If a woman is going to cheat on the wealthy, charming, handsome King (he’s GEORGE CLOONEY) with a slightly dweeby somewhat desperate real estate broker I want to know why. Is she choosing a lesser man to embarrass or humiliate her husband, does her new lover put her husband to shame in some important respect, or is there some manipulative plot afoot having to do with the family land deal? The affair is a mystery and just isn’t credible. Her father does accuse King of being too cheap to buy his daughter her own boat but, again, we never see any evidence or action that indicates he is stingy in any of his dealings. He doesn’t complain about the cost of bring the obnoxious boyfriend along. He doesn’t scrimp on meals or anything having to do with the road trip. The script tells us lots of things about various characters but never show us these characteristics in action. Again, not the essence of compelling drama.
Then there is the land deal itself. The King family came into their inheritance because of an interracial marriage between a great-great-grandfather and a Hawaiian princess. This union had to be scandalous in its day. Yet now, when interracial marriage is common in Hawaii and elsewhere, there isn’t a single Polynesian family member to be found. What is with that? If this is a film about family and if disposing of the family property gets so much screen time– why aren’t family cultural issues and differences at the heart of the dispute. Any one who has a mixed family of any kind knows these kind of cultural differences surface under stress particularly when vast sums of money is involved. Yet, even though King, has the deciding vote, his family is unusually passive and mellow when it comes down to the actual decision. Little drama here and even less credibility.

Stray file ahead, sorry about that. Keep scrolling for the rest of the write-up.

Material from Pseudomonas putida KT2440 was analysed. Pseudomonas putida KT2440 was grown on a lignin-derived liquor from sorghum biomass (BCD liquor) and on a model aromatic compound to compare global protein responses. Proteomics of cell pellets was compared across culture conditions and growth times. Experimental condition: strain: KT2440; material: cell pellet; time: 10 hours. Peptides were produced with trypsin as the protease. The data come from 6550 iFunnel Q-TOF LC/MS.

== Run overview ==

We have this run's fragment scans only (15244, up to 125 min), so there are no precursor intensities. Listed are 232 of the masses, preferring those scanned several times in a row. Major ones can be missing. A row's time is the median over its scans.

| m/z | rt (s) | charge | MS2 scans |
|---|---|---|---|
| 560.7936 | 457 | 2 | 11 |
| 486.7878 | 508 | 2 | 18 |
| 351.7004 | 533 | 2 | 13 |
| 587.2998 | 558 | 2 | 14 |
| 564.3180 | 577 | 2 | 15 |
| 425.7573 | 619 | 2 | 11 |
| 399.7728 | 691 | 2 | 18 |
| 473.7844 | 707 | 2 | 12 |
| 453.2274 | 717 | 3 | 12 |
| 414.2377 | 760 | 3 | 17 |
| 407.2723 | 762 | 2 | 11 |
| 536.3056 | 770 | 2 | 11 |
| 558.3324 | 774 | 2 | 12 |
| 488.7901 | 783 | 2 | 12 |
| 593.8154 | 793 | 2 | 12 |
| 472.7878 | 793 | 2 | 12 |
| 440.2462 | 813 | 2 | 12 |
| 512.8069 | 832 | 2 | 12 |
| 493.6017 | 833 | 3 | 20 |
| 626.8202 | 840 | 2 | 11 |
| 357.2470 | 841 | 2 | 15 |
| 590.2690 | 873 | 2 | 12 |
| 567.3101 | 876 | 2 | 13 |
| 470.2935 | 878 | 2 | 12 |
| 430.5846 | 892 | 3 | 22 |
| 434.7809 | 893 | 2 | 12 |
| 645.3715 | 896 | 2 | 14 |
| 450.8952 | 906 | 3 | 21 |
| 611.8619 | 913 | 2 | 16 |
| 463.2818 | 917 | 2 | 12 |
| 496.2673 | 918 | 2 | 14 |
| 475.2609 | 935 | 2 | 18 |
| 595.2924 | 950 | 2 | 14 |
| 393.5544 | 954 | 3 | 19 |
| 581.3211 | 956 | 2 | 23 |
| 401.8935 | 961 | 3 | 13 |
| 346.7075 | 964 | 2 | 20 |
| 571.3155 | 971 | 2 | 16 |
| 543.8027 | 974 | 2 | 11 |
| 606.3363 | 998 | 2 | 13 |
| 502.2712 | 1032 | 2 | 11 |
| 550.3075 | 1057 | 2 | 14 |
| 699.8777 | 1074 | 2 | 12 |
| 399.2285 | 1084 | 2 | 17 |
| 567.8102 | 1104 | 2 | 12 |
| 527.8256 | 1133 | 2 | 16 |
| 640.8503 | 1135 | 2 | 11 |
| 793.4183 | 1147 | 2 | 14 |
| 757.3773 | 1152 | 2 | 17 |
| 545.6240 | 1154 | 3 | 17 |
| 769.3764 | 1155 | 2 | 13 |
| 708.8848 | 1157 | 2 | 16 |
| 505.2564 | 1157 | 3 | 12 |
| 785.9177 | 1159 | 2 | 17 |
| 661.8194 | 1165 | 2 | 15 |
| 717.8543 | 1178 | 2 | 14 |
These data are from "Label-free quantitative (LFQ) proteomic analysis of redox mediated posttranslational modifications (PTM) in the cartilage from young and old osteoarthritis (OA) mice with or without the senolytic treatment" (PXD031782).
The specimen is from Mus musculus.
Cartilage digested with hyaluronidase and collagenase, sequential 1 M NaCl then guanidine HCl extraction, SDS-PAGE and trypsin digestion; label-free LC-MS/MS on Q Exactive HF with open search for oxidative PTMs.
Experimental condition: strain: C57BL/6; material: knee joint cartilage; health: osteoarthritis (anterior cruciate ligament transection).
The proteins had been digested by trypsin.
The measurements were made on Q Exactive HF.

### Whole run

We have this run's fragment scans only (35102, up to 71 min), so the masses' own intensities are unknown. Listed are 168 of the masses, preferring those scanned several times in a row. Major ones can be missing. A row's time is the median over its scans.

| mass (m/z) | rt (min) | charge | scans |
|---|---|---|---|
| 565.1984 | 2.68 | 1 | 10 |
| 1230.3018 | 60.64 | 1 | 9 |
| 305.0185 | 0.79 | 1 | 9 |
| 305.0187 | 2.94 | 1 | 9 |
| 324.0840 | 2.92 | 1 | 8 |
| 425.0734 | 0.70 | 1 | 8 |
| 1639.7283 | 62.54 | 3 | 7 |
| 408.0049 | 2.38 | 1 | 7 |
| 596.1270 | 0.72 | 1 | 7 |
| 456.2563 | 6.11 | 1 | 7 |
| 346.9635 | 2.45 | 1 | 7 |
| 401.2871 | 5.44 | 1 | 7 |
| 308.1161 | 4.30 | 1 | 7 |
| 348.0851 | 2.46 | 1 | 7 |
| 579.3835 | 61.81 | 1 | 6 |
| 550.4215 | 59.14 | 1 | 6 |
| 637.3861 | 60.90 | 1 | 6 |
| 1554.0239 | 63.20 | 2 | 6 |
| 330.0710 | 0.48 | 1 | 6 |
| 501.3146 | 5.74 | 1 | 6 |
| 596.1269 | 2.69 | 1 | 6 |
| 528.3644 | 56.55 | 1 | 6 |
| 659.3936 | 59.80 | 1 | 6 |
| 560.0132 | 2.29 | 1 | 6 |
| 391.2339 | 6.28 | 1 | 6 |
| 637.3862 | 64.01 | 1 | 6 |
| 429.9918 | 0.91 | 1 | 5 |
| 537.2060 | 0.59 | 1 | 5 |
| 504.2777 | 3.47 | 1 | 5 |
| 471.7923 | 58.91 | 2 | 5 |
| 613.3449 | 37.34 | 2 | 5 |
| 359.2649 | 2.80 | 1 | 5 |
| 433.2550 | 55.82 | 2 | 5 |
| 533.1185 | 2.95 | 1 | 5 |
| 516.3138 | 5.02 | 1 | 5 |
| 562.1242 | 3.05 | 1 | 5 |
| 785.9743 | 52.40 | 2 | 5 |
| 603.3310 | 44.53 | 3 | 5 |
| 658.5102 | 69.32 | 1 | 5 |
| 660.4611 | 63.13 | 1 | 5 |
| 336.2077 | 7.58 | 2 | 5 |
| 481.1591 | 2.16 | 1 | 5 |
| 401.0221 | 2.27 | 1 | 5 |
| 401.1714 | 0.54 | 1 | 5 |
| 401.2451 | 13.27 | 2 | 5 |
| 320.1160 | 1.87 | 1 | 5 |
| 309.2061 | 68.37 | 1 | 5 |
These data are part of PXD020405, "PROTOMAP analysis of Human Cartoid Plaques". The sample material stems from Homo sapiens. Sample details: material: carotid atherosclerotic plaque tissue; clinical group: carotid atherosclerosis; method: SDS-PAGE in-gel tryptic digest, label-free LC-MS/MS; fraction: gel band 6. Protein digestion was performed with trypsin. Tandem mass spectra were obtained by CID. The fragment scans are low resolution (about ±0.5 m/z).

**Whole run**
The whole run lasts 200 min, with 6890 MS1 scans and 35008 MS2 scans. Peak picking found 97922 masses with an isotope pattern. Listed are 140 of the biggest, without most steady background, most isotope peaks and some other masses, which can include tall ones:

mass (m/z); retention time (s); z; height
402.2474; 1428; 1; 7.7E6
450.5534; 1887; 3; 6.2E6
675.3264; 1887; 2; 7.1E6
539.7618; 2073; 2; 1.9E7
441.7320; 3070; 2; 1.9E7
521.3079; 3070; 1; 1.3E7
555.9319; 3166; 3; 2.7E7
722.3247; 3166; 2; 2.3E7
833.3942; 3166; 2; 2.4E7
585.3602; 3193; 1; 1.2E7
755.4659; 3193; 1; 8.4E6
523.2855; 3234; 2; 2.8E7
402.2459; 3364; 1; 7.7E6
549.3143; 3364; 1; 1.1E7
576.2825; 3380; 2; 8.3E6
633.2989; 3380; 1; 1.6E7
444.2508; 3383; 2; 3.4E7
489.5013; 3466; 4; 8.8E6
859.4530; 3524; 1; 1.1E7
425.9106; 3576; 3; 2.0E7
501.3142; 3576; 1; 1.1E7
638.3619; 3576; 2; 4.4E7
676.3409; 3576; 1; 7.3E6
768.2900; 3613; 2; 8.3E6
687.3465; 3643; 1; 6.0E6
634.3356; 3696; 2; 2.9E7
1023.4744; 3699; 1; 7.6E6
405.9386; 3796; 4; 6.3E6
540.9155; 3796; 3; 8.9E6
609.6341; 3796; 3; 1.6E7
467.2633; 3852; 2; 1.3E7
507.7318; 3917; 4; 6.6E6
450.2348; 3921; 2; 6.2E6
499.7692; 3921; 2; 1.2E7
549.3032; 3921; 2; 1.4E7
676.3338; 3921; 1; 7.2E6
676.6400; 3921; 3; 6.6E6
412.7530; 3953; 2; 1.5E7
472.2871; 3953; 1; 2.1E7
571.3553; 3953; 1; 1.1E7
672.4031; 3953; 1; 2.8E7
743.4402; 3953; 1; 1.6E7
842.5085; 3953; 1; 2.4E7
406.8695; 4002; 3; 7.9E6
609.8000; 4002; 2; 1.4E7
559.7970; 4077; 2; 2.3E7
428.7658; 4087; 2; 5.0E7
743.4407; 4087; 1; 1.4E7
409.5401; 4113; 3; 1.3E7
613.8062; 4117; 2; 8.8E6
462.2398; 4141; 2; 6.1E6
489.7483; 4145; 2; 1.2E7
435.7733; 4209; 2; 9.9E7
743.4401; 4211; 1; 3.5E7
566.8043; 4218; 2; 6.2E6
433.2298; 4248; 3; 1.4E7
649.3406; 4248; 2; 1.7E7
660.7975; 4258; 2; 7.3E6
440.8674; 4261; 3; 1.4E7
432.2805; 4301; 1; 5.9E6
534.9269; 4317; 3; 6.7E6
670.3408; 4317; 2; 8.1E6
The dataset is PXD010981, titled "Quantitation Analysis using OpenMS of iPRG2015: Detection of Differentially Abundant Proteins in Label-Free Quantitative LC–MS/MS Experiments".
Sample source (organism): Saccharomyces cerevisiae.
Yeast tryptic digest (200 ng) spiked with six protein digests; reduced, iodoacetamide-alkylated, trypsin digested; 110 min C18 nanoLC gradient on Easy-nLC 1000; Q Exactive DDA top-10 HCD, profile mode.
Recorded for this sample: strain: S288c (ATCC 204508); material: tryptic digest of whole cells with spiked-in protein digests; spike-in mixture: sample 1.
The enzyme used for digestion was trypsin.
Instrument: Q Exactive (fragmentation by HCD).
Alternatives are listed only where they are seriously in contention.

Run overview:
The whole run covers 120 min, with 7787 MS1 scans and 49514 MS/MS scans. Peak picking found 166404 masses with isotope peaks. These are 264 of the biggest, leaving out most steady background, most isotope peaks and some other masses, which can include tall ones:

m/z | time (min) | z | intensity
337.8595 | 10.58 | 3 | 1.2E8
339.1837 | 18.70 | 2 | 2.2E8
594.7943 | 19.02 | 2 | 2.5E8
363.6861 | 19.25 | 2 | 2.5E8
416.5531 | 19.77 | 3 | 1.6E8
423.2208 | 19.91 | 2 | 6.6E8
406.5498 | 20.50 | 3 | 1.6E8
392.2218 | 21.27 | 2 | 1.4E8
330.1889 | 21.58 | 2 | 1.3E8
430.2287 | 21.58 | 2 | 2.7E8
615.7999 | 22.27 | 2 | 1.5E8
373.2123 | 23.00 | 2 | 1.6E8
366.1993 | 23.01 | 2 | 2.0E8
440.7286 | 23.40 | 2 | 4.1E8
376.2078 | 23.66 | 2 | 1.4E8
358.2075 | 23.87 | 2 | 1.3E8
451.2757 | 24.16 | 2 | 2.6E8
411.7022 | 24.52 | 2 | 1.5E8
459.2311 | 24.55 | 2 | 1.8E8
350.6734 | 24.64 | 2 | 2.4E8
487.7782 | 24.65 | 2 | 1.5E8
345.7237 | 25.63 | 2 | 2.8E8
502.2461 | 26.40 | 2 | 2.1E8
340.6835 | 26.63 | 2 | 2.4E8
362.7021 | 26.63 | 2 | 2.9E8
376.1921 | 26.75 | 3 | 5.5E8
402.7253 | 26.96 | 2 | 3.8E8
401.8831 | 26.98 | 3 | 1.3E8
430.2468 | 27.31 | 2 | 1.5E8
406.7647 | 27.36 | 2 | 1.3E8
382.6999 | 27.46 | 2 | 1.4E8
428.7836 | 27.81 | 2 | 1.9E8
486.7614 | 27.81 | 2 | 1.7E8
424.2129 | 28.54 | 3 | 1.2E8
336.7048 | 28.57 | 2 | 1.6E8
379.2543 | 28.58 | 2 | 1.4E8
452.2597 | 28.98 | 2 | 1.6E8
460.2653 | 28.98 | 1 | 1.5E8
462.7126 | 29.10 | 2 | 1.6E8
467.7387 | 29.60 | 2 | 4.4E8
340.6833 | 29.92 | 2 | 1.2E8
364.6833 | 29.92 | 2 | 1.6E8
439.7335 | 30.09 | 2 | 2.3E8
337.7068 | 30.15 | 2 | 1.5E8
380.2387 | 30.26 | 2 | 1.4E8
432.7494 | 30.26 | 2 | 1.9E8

Much has been made of the Hawaiian setting and the film’s sense of place. Yet, given the white-bread nature of the family and lack of cultural specificity, I think the film could just as easily be set in Minnesota and the dispute be over acres of pristine lake front property. Other than the lush landscape shots there is nothing in the story that makes it particularly Hawaiian.
I’ll close with a summation from Dana Stevens writing for Slate:
This is the setup for exactly the kind of story Payne does best: road movies about less-than-heroic oddballs on quests that are at once transformative and essentially ridiculous. I was so excited to see what he’d do with this misfit crew once he rounded them up and sent them on their journey. But The Descendants squanders the comic energy of its opening act. Once the Kings get to Kauai, Payne seems content to sit back and watch as the family pads around the spectacular shoreline, alternately squabbling and bonding. Matt eventually has a brief, awkward encounter with the man who made him a cuckold, and also a meeting with his barfly cousin Hugh (Beau Bridges), who has his own plans for that chunk of family property. Amid all this desultory beachcombing, Matt learns hard lessons about his wife, his daughters, and himself—but they’re lessons any discerning viewer already saw coming a mile away.
I found the film predictable, lacking in character development, with a script that continually tells us rather than shows us. This is not a recipe for a Best Adapted Screenplay award. Best Director perhaps, there some really engaging and tender moments in the performances, or Best Cinematography perhaps, the views are gorgeous– but in no way is this underwritten screenplay a Best in the writing category.